Shiffman M.L.,Health News
Liver International | Year: 2016
Chronic hepatitis C virus (HCV) infection affects an estimated 123 million persons worldwide and is the leading cause of cirrhosis and hepatocellular carcinoma in most countries. Approximately 75% of persons with chronic HCV were born between the years 1945-1965 and screening of patients in this birth cohort is now advocated. Unfortunately, these recommendations are not readily applied and a sizable population of infected persons who could benefit from treatment fall outside the birth cohort. Universal screening for HCV would be optimal. However, the primary limitation once patients are identified is accessing treatment which remains restricted in most countries. © 2016 John Wiley & Sons A/S.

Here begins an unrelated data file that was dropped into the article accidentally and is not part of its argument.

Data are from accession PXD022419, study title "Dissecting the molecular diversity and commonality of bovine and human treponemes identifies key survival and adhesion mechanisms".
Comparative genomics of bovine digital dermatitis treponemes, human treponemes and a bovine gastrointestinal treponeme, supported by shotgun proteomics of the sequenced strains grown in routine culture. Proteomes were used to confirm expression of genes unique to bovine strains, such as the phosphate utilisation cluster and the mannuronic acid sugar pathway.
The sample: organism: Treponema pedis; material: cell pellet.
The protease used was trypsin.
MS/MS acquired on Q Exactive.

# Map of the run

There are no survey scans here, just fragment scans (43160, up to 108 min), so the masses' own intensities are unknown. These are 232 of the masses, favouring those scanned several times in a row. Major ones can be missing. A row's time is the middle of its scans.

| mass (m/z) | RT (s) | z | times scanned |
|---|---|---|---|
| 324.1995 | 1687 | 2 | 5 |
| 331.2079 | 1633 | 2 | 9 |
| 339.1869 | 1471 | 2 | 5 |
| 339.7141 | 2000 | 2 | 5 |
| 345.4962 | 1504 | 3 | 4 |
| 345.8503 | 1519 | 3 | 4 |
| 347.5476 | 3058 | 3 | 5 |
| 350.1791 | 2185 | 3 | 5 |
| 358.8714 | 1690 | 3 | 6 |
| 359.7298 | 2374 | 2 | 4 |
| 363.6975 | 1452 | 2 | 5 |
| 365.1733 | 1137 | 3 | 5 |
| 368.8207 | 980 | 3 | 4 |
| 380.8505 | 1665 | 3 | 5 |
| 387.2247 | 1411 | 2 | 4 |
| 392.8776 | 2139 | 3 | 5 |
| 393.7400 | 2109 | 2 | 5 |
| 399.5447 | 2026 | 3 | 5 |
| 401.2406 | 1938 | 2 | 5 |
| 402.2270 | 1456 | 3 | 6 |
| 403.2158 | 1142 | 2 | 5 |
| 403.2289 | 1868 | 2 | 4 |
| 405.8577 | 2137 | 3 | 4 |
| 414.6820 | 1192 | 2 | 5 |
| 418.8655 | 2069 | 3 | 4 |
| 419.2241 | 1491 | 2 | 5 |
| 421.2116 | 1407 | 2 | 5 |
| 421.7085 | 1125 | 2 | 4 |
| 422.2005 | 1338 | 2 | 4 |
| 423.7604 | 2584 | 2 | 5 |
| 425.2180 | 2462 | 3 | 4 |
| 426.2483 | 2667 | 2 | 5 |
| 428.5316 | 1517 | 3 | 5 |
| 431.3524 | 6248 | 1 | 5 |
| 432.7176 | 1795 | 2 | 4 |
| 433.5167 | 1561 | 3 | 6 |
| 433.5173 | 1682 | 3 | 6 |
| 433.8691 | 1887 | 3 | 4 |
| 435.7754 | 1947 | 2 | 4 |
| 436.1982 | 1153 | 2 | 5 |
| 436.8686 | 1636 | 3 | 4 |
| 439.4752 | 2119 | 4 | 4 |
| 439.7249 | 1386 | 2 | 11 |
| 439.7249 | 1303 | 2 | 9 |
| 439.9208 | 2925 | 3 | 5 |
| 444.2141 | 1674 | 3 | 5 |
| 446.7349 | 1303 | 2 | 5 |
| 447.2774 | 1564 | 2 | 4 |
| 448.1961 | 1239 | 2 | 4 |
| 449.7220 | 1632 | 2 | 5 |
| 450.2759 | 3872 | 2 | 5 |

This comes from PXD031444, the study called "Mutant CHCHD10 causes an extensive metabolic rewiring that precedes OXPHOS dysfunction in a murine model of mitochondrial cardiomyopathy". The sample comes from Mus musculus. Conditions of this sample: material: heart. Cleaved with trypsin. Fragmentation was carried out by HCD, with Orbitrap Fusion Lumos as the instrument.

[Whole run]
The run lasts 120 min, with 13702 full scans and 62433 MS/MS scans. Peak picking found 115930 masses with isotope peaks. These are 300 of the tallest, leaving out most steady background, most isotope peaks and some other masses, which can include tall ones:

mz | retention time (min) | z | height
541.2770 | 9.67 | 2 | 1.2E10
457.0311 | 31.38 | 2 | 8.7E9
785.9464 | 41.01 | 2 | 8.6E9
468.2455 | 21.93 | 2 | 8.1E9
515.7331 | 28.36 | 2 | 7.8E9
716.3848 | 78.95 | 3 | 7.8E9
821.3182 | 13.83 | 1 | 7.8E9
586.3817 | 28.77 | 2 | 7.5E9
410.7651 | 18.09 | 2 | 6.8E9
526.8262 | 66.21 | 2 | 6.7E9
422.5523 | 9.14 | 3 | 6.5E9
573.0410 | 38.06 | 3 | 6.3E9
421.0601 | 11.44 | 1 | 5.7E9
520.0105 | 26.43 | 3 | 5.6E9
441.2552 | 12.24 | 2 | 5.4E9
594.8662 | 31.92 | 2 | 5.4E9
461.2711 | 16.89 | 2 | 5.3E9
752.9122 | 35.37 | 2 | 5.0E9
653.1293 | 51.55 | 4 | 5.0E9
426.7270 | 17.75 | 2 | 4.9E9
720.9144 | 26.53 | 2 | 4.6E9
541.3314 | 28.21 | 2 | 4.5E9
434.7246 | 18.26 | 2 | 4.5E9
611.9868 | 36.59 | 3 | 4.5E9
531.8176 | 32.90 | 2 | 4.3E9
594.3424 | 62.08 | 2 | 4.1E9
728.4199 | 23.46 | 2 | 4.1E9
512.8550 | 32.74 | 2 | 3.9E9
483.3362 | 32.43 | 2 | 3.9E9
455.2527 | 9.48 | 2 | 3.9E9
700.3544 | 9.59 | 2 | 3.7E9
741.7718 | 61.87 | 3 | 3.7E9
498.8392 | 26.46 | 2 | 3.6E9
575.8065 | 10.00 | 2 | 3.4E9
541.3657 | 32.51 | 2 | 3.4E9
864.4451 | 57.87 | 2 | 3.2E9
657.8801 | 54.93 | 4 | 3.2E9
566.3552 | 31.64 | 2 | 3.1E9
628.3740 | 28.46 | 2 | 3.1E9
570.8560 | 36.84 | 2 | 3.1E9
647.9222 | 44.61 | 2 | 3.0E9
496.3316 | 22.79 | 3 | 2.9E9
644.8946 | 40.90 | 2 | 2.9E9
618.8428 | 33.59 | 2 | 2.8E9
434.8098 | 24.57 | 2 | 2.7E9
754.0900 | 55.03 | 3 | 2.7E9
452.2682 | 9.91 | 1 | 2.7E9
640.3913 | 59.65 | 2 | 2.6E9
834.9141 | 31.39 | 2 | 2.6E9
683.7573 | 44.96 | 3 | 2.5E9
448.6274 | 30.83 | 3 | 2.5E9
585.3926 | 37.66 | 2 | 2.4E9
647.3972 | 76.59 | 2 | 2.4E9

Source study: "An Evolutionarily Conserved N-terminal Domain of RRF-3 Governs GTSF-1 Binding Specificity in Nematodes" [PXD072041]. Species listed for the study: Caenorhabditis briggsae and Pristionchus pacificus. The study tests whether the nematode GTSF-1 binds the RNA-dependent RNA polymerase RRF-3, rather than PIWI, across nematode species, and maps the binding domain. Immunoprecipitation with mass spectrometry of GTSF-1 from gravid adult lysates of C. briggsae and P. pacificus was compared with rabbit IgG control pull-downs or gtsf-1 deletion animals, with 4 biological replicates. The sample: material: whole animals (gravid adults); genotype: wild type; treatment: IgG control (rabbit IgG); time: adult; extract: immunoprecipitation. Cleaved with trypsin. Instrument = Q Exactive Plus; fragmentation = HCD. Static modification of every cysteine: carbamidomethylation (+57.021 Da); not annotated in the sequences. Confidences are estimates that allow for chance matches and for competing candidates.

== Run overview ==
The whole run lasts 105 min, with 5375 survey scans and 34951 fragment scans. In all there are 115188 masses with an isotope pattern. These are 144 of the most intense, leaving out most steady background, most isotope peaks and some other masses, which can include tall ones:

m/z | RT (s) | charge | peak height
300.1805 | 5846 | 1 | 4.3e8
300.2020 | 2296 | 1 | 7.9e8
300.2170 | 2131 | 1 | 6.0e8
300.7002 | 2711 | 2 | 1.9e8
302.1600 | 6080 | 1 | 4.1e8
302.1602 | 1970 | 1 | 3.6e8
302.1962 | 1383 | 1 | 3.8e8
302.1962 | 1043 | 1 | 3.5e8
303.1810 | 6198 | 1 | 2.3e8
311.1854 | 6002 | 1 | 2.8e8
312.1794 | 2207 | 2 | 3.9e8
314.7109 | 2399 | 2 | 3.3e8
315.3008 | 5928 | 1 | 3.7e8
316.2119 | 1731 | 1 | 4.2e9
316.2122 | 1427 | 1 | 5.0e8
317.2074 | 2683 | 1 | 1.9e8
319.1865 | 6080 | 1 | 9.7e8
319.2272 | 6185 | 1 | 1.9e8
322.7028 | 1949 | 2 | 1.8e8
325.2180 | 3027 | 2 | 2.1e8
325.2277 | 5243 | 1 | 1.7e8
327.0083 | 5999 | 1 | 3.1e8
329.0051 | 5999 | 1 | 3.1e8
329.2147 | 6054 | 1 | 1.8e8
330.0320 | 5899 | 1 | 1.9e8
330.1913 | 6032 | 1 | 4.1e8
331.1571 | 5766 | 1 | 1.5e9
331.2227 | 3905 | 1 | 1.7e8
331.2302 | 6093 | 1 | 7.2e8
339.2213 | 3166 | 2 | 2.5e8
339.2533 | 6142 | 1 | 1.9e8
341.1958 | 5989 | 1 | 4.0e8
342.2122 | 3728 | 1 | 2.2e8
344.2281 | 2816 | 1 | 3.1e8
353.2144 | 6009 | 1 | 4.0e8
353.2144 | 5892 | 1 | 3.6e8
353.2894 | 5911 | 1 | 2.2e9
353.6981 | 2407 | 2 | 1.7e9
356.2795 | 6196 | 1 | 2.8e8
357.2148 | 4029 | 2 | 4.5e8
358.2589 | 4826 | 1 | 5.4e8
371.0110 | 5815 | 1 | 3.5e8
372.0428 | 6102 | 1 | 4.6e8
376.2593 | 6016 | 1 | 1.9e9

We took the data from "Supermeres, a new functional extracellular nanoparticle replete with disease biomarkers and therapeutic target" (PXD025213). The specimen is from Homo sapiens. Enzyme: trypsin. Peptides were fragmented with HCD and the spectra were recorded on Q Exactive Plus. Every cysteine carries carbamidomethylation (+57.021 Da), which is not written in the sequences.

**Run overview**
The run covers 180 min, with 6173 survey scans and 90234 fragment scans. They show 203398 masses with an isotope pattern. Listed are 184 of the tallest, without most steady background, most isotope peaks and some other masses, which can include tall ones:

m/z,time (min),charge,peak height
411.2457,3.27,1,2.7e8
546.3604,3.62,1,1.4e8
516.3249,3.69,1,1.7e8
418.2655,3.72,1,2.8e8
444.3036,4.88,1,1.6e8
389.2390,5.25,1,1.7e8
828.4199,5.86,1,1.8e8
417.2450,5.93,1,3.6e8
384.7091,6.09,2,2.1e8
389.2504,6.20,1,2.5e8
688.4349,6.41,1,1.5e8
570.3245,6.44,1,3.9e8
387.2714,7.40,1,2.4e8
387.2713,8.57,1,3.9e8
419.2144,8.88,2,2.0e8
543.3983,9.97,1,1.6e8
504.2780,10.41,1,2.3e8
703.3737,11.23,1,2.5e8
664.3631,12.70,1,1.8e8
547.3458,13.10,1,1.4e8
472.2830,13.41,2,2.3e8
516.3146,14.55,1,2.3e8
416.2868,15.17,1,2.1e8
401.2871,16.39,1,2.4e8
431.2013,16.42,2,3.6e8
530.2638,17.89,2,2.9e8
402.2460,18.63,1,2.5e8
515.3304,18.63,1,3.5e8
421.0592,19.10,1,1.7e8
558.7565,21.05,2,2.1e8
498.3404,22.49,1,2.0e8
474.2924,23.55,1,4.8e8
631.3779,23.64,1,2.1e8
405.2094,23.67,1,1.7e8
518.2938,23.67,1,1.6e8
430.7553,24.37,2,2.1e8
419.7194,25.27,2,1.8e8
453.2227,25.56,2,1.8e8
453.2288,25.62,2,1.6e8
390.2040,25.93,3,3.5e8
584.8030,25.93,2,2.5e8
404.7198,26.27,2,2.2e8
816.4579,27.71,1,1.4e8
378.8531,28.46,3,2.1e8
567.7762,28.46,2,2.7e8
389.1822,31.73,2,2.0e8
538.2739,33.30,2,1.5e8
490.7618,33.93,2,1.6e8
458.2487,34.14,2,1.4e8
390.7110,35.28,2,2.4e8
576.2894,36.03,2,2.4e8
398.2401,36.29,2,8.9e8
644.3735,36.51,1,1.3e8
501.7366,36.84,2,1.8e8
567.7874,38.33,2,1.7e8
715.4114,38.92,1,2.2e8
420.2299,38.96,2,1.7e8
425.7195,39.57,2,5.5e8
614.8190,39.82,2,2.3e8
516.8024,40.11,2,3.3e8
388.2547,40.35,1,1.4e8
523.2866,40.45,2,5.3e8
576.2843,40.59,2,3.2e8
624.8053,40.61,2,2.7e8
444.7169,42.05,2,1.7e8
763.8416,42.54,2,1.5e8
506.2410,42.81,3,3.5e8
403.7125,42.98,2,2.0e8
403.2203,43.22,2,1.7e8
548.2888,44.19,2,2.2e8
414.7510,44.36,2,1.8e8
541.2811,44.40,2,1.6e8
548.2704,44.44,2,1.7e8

Shiffman M.L.,Health News
Current Opinion in Gastroenterology | Year: 2014
Purpose of Review The evolution of treatment for patients with chronic hepatitis C virus (HCV) is evolving at a rapid pace. Two new oral antiviral agents, simeprevir and sofosbuvir, have already been approved and are now available for treatment of patients with chronic HCV. Other antiviral agents will be available during 2014. Recent Findings The protease inhibitor simeprevir was recently approved for use with peginterferon (PEGINF) and ribavirin (RBV) in patients with chronic genotype 1. About 80% of patients achieve a rapid virologic response and can be treated for 24 weeks the sustained virologic response (SVR) in treatment-naive patients is about 80%. Sofosbuvir, the first polymerase inhibitor, is effective in all HCV genotypes. When utilized with peginterferon and RBV for 12 weeks in treatment-naive patients with genotypes 1, 4, 5 and 6, an SVR of 90% is observed. Sofosbuvir and RBV have also been studied without interferon and represent the first interferon-free therapy for chronic HCV. Summary: It is now possible to cure chronic HCV in the vast majority of patients with chronic HCV and in many patients without interferon.